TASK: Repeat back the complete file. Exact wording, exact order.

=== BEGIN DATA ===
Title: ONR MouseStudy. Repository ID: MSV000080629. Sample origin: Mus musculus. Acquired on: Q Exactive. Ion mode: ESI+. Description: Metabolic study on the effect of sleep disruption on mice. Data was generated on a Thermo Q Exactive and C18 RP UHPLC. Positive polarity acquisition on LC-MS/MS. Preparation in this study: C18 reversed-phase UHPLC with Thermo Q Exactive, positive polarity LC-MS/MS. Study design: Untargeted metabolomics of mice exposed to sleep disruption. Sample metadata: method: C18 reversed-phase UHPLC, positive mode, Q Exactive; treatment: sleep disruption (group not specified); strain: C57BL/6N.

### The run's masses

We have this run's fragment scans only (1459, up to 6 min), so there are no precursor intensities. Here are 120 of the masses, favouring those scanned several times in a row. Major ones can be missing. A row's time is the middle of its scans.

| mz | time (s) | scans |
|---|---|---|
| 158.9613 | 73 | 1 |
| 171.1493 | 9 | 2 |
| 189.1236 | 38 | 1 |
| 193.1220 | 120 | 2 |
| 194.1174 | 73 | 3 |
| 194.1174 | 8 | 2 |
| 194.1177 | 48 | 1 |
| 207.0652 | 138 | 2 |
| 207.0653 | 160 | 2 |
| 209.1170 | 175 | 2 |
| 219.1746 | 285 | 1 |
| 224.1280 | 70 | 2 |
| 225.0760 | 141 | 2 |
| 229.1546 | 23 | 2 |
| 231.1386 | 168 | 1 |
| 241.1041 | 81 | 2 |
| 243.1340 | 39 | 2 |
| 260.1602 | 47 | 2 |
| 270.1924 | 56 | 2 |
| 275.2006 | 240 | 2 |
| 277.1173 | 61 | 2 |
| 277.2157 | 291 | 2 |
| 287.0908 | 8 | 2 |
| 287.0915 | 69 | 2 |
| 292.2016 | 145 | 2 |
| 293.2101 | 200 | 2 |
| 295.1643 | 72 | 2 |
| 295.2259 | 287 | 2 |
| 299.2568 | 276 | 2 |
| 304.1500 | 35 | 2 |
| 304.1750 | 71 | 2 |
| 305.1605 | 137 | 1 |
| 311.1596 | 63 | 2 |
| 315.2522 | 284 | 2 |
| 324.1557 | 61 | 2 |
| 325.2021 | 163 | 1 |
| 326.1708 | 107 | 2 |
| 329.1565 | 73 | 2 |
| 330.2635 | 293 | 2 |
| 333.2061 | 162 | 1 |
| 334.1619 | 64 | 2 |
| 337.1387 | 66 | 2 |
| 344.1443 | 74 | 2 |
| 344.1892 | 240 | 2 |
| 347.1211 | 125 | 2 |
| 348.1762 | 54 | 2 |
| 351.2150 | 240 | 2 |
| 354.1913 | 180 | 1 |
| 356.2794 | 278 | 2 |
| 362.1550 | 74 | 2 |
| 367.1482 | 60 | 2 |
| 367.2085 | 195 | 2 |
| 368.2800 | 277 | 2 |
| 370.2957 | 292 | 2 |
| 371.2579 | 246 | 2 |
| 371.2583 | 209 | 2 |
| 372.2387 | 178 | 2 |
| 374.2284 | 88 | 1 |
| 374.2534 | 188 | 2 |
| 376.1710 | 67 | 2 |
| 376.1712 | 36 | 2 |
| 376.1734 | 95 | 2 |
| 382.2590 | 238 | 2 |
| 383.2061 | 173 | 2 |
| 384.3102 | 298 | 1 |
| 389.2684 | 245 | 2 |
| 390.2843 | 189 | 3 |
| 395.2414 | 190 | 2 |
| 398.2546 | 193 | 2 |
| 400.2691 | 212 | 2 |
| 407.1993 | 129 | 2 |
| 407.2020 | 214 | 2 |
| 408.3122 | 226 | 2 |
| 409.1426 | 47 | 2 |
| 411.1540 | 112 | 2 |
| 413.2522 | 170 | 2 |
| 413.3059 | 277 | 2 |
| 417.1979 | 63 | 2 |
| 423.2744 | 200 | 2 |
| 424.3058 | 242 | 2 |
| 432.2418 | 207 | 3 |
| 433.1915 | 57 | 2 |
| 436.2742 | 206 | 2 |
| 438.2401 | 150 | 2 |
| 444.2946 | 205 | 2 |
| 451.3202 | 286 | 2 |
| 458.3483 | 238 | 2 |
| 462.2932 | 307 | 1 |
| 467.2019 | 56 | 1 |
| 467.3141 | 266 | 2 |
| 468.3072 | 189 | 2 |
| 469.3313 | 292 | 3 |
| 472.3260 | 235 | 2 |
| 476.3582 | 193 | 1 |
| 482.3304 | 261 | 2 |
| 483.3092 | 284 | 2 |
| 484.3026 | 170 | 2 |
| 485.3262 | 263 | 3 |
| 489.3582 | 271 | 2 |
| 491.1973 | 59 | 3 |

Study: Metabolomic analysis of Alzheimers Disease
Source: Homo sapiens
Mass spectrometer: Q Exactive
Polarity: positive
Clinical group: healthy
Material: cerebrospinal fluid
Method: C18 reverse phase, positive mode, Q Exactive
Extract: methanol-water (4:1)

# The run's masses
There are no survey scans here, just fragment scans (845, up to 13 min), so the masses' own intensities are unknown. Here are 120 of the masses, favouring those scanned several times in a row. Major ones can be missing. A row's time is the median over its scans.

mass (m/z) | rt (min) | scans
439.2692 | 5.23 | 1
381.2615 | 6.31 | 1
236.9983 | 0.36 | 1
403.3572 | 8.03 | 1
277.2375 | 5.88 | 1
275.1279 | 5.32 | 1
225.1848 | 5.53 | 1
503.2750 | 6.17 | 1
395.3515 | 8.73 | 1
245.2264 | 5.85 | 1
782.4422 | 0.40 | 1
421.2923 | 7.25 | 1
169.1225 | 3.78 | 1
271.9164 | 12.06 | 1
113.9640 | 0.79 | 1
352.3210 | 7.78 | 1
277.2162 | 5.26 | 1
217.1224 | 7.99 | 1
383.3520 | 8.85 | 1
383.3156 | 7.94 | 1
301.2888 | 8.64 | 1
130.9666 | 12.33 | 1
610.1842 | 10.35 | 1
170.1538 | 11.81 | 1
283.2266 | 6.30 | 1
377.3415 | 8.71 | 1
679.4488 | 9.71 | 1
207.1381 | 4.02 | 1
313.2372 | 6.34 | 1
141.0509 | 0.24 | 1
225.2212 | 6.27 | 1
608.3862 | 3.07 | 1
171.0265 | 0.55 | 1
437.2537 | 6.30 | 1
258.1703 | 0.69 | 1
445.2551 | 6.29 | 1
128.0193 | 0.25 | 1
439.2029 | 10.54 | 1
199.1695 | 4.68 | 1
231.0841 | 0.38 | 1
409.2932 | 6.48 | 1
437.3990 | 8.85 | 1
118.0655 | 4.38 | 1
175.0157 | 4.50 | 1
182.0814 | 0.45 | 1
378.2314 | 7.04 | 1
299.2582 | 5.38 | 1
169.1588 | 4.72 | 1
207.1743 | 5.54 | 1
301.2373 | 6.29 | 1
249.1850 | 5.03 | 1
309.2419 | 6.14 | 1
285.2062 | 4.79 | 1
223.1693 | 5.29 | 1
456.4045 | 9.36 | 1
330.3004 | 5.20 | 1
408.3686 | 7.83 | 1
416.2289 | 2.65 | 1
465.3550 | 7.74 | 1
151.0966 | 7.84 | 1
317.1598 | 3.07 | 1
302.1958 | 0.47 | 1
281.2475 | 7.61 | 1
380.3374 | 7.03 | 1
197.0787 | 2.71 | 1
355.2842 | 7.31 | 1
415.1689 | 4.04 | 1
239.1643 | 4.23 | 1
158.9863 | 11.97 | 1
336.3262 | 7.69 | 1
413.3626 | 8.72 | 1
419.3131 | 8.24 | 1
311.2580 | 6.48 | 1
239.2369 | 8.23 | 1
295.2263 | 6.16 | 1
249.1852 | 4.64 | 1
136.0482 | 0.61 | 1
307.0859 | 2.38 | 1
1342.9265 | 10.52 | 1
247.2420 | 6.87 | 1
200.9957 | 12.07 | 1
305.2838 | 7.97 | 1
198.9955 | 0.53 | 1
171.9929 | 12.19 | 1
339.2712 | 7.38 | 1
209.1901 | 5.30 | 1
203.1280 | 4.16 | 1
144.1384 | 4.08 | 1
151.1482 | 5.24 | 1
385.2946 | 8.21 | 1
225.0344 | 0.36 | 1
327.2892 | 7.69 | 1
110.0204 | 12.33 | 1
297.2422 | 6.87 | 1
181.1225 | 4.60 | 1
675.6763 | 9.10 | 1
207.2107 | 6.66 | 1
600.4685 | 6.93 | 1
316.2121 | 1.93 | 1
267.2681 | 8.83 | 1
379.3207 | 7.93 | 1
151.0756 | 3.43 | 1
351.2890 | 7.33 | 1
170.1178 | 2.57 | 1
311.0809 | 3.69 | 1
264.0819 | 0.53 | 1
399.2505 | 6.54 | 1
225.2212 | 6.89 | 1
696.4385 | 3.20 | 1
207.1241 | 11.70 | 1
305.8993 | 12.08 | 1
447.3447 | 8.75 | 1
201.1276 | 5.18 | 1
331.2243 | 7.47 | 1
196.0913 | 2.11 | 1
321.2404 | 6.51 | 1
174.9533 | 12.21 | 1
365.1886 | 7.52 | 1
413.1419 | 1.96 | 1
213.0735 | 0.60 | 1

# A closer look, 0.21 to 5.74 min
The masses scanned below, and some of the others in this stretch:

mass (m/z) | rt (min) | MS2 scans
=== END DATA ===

Title: ONR MouseStudy. Repository ID: MSV000080629. Sample origin: Mus musculus. Acquired on: Q Exactive. Ion mode: ESI+. Description: Metabolic study on the effect of sleep disruption on mice. Data was generated on a Thermo Q Exactive and C18 RP UHPLC. Positive polarity acquisition on LC-MS/MS. Preparation in this study: C18 reversed-phase UHPLC with Thermo Q Exactive, positive polarity LC-MS/MS. Study design: Untargeted metabolomics of mice exposed to sleep disruption. Sample metadata: method: C18 reversed-phase UHPLC, positive mode, Q Exactive; treatment: sleep disruption (group not specified); strain: C57BL/6N.

### The run's masses

We have this run's fragment scans only (1459, up to 6 min), so there are no precursor intensities. Here are 120 of the masses, favouring those scanned several times in a row. Major ones can be missing. A row's time is the middle of its scans.

| mz | time (s) | scans |
|---|---|---|
| 158.9613 | 73 | 1 |
| 171.1493 | 9 | 2 |
| 189.1236 | 38 | 1 |
| 193.1220 | 120 | 2 |
| 194.1174 | 73 | 3 |
| 194.1174 | 8 | 2 |
| 194.1177 | 48 | 1 |
| 207.0652 | 138 | 2 |
| 207.0653 | 160 | 2 |
| 209.1170 | 175 | 2 |
| 219.1746 | 285 | 1 |
| 224.1280 | 70 | 2 |
| 225.0760 | 141 | 2 |
| 229.1546 | 23 | 2 |
| 231.1386 | 168 | 1 |
| 241.1041 | 81 | 2 |
| 243.1340 | 39 | 2 |
| 260.1602 | 47 | 2 |
| 270.1924 | 56 | 2 |
| 275.2006 | 240 | 2 |
| 277.1173 | 61 | 2 |
| 277.2157 | 291 | 2 |
| 287.0908 | 8 | 2 |
| 287.0915 | 69 | 2 |
| 292.2016 | 145 | 2 |
| 293.2101 | 200 | 2 |
| 295.1643 | 72 | 2 |
| 295.2259 | 287 | 2 |
| 299.2568 | 276 | 2 |
| 304.1500 | 35 | 2 |
| 304.1750 | 71 | 2 |
| 305.1605 | 137 | 1 |
| 311.1596 | 63 | 2 |
| 315.2522 | 284 | 2 |
| 324.1557 | 61 | 2 |
| 325.2021 | 163 | 1 |
| 326.1708 | 107 | 2 |
| 329.1565 | 73 | 2 |
| 330.2635 | 293 | 2 |
| 333.2061 | 162 | 1 |
| 334.1619 | 64 | 2 |
| 337.1387 | 66 | 2 |
| 344.1443 | 74 | 2 |
| 344.1892 | 240 | 2 |
| 347.1211 | 125 | 2 |
| 348.1762 | 54 | 2 |
| 351.2150 | 240 | 2 |
| 354.1913 | 180 | 1 |
| 356.2794 | 278 | 2 |
| 362.1550 | 74 | 2 |
| 367.1482 | 60 | 2 |
| 367.2085 | 195 | 2 |
| 368.2800 | 277 | 2 |
| 370.2957 | 292 | 2 |
| 371.2579 | 246 | 2 |
| 371.2583 | 209 | 2 |
| 372.2387 | 178 | 2 |
| 374.2284 | 88 | 1 |
| 374.2534 | 188 | 2 |
| 376.1710 | 67 | 2 |
| 376.1712 | 36 | 2 |
| 376.1734 | 95 | 2 |
| 382.2590 | 238 | 2 |
| 383.2061 | 173 | 2 |
| 384.3102 | 298 | 1 |
| 389.2684 | 245 | 2 |
| 390.2843 | 189 | 3 |
| 395.2414 | 190 | 2 |
| 398.2546 | 193 | 2 |
| 400.2691 | 212 | 2 |
| 407.1993 | 129 | 2 |
| 407.2020 | 214 | 2 |
| 408.3122 | 226 | 2 |
| 409.1426 | 47 | 2 |
| 411.1540 | 112 | 2 |
| 413.2522 | 170 | 2 |
| 413.3059 | 277 | 2 |
| 417.1979 | 63 | 2 |
| 423.2744 | 200 | 2 |
| 424.3058 | 242 | 2 |
| 432.2418 | 207 | 3 |
| 433.1915 | 57 | 2 |
| 436.2742 | 206 | 2 |
| 438.2401 | 150 | 2 |
| 444.2946 | 205 | 2 |
| 451.3202 | 286 | 2 |
| 458.3483 | 238 | 2 |
| 462.2932 | 307 | 1 |
| 467.2019 | 56 | 1 |
| 467.3141 | 266 | 2 |
| 468.3072 | 189 | 2 |
| 469.3313 | 292 | 3 |
| 472.3260 | 235 | 2 |
| 476.3582 | 193 | 1 |
| 482.3304 | 261 | 2 |
| 483.3092 | 284 | 2 |
| 484.3026 | 170 | 2 |
| 485.3262 | 263 | 3 |
| 489.3582 | 271 | 2 |
| 491.1973 | 59 | 3 |

Study: Metabolomic analysis of Alzheimers Disease
Source: Homo sapiens
Mass spectrometer: Q Exactive
Polarity: positive
Clinical group: healthy
Material: cerebrospinal fluid
Method: C18 reverse phase, positive mode, Q Exactive
Extract: methanol-water (4:1)

# The run's masses
There are no survey scans here, just fragment scans (845, up to 13 min), so the masses' own intensities are unknown. Here are 120 of the masses, favouring those scanned several times in a row. Major ones can be missing. A row's time is the median over its scans.

mass (m/z) | rt (min) | scans
439.2692 | 5.23 | 1
381.2615 | 6.31 | 1
236.9983 | 0.36 | 1
403.3572 | 8.03 | 1
277.2375 | 5.88 | 1
275.1279 | 5.32 | 1
225.1848 | 5.53 | 1
503.2750 | 6.17 | 1
395.3515 | 8.73 | 1
245.2264 | 5.85 | 1
782.4422 | 0.40 | 1
421.2923 | 7.25 | 1
169.1225 | 3.78 | 1
271.9164 | 12.06 | 1
113.9640 | 0.79 | 1
352.3210 | 7.78 | 1
277.2162 | 5.26 | 1
217.1224 | 7.99 | 1
383.3520 | 8.85 | 1
383.3156 | 7.94 | 1
301.2888 | 8.64 | 1
130.9666 | 12.33 | 1
610.1842 | 10.35 | 1
170.1538 | 11.81 | 1
283.2266 | 6.30 | 1
377.3415 | 8.71 | 1
679.4488 | 9.71 | 1
207.1381 | 4.02 | 1
313.2372 | 6.34 | 1
141.0509 | 0.24 | 1
225.2212 | 6.27 | 1
608.3862 | 3.07 | 1
171.0265 | 0.55 | 1
437.2537 | 6.30 | 1
258.1703 | 0.69 | 1
445.2551 | 6.29 | 1
128.0193 | 0.25 | 1
439.2029 | 10.54 | 1
199.1695 | 4.68 | 1
231.0841 | 0.38 | 1
409.2932 | 6.48 | 1
437.3990 | 8.85 | 1
118.0655 | 4.38 | 1
175.0157 | 4.50 | 1
182.0814 | 0.45 | 1
378.2314 | 7.04 | 1
299.2582 | 5.38 | 1
169.1588 | 4.72 | 1
207.1743 | 5.54 | 1
301.2373 | 6.29 | 1
249.1850 | 5.03 | 1
309.2419 | 6.14 | 1
285.2062 | 4.79 | 1
223.1693 | 5.29 | 1
456.4045 | 9.36 | 1
330.3004 | 5.20 | 1
408.3686 | 7.83 | 1
416.2289 | 2.65 | 1
465.3550 | 7.74 | 1
151.0966 | 7.84 | 1
317.1598 | 3.07 | 1
302.1958 | 0.47 | 1
281.2475 | 7.61 | 1
380.3374 | 7.03 | 1
197.0787 | 2.71 | 1
355.2842 | 7.31 | 1
415.1689 | 4.04 | 1
239.1643 | 4.23 | 1
158.9863 | 11.97 | 1
336.3262 | 7.69 | 1
413.3626 | 8.72 | 1
419.3131 | 8.24 | 1
311.2580 | 6.48 | 1
239.2369 | 8.23 | 1
295.2263 | 6.16 | 1
249.1852 | 4.64 | 1
136.0482 | 0.61 | 1
307.0859 | 2.38 | 1
1342.9265 | 10.52 | 1
247.2420 | 6.87 | 1
200.9957 | 12.07 | 1
305.2838 | 7.97 | 1
198.9955 | 0.53 | 1
171.9929 | 12.19 | 1
339.2712 | 7.38 | 1
209.1901 | 5.30 | 1
203.1280 | 4.16 | 1
144.1384 | 4.08 | 1
151.1482 | 5.24 | 1
385.2946 | 8.21 | 1
225.0344 | 0.36 | 1
327.2892 | 7.69 | 1
110.0204 | 12.33 | 1
297.2422 | 6.87 | 1
181.1225 | 4.60 | 1
675.6763 | 9.10 | 1
207.2107 | 6.66 | 1
600.4685 | 6.93 | 1
316.2121 | 1.93 | 1
267.2681 | 8.83 | 1
379.3207 | 7.93 | 1
151.0756 | 3.43 | 1
351.2890 | 7.33 | 1
170.1178 | 2.57 | 1
311.0809 | 3.69 | 1
264.0819 | 0.53 | 1
399.2505 | 6.54 | 1
225.2212 | 6.89 | 1
696.4385 | 3.20 | 1
207.1241 | 11.70 | 1
305.8993 | 12.08 | 1
447.3447 | 8.75 | 1
201.1276 | 5.18 | 1
331.2243 | 7.47 | 1
196.0913 | 2.11 | 1
321.2404 | 6.51 | 1
174.9533 | 12.21 | 1
365.1886 | 7.52 | 1
413.1419 | 1.96 | 1
213.0735 | 0.60 | 1

# A closer look, 0.21 to 5.74 min
The masses scanned below, and some of the others in this stretch:

mass (m/z) | rt (min) | MS2 scans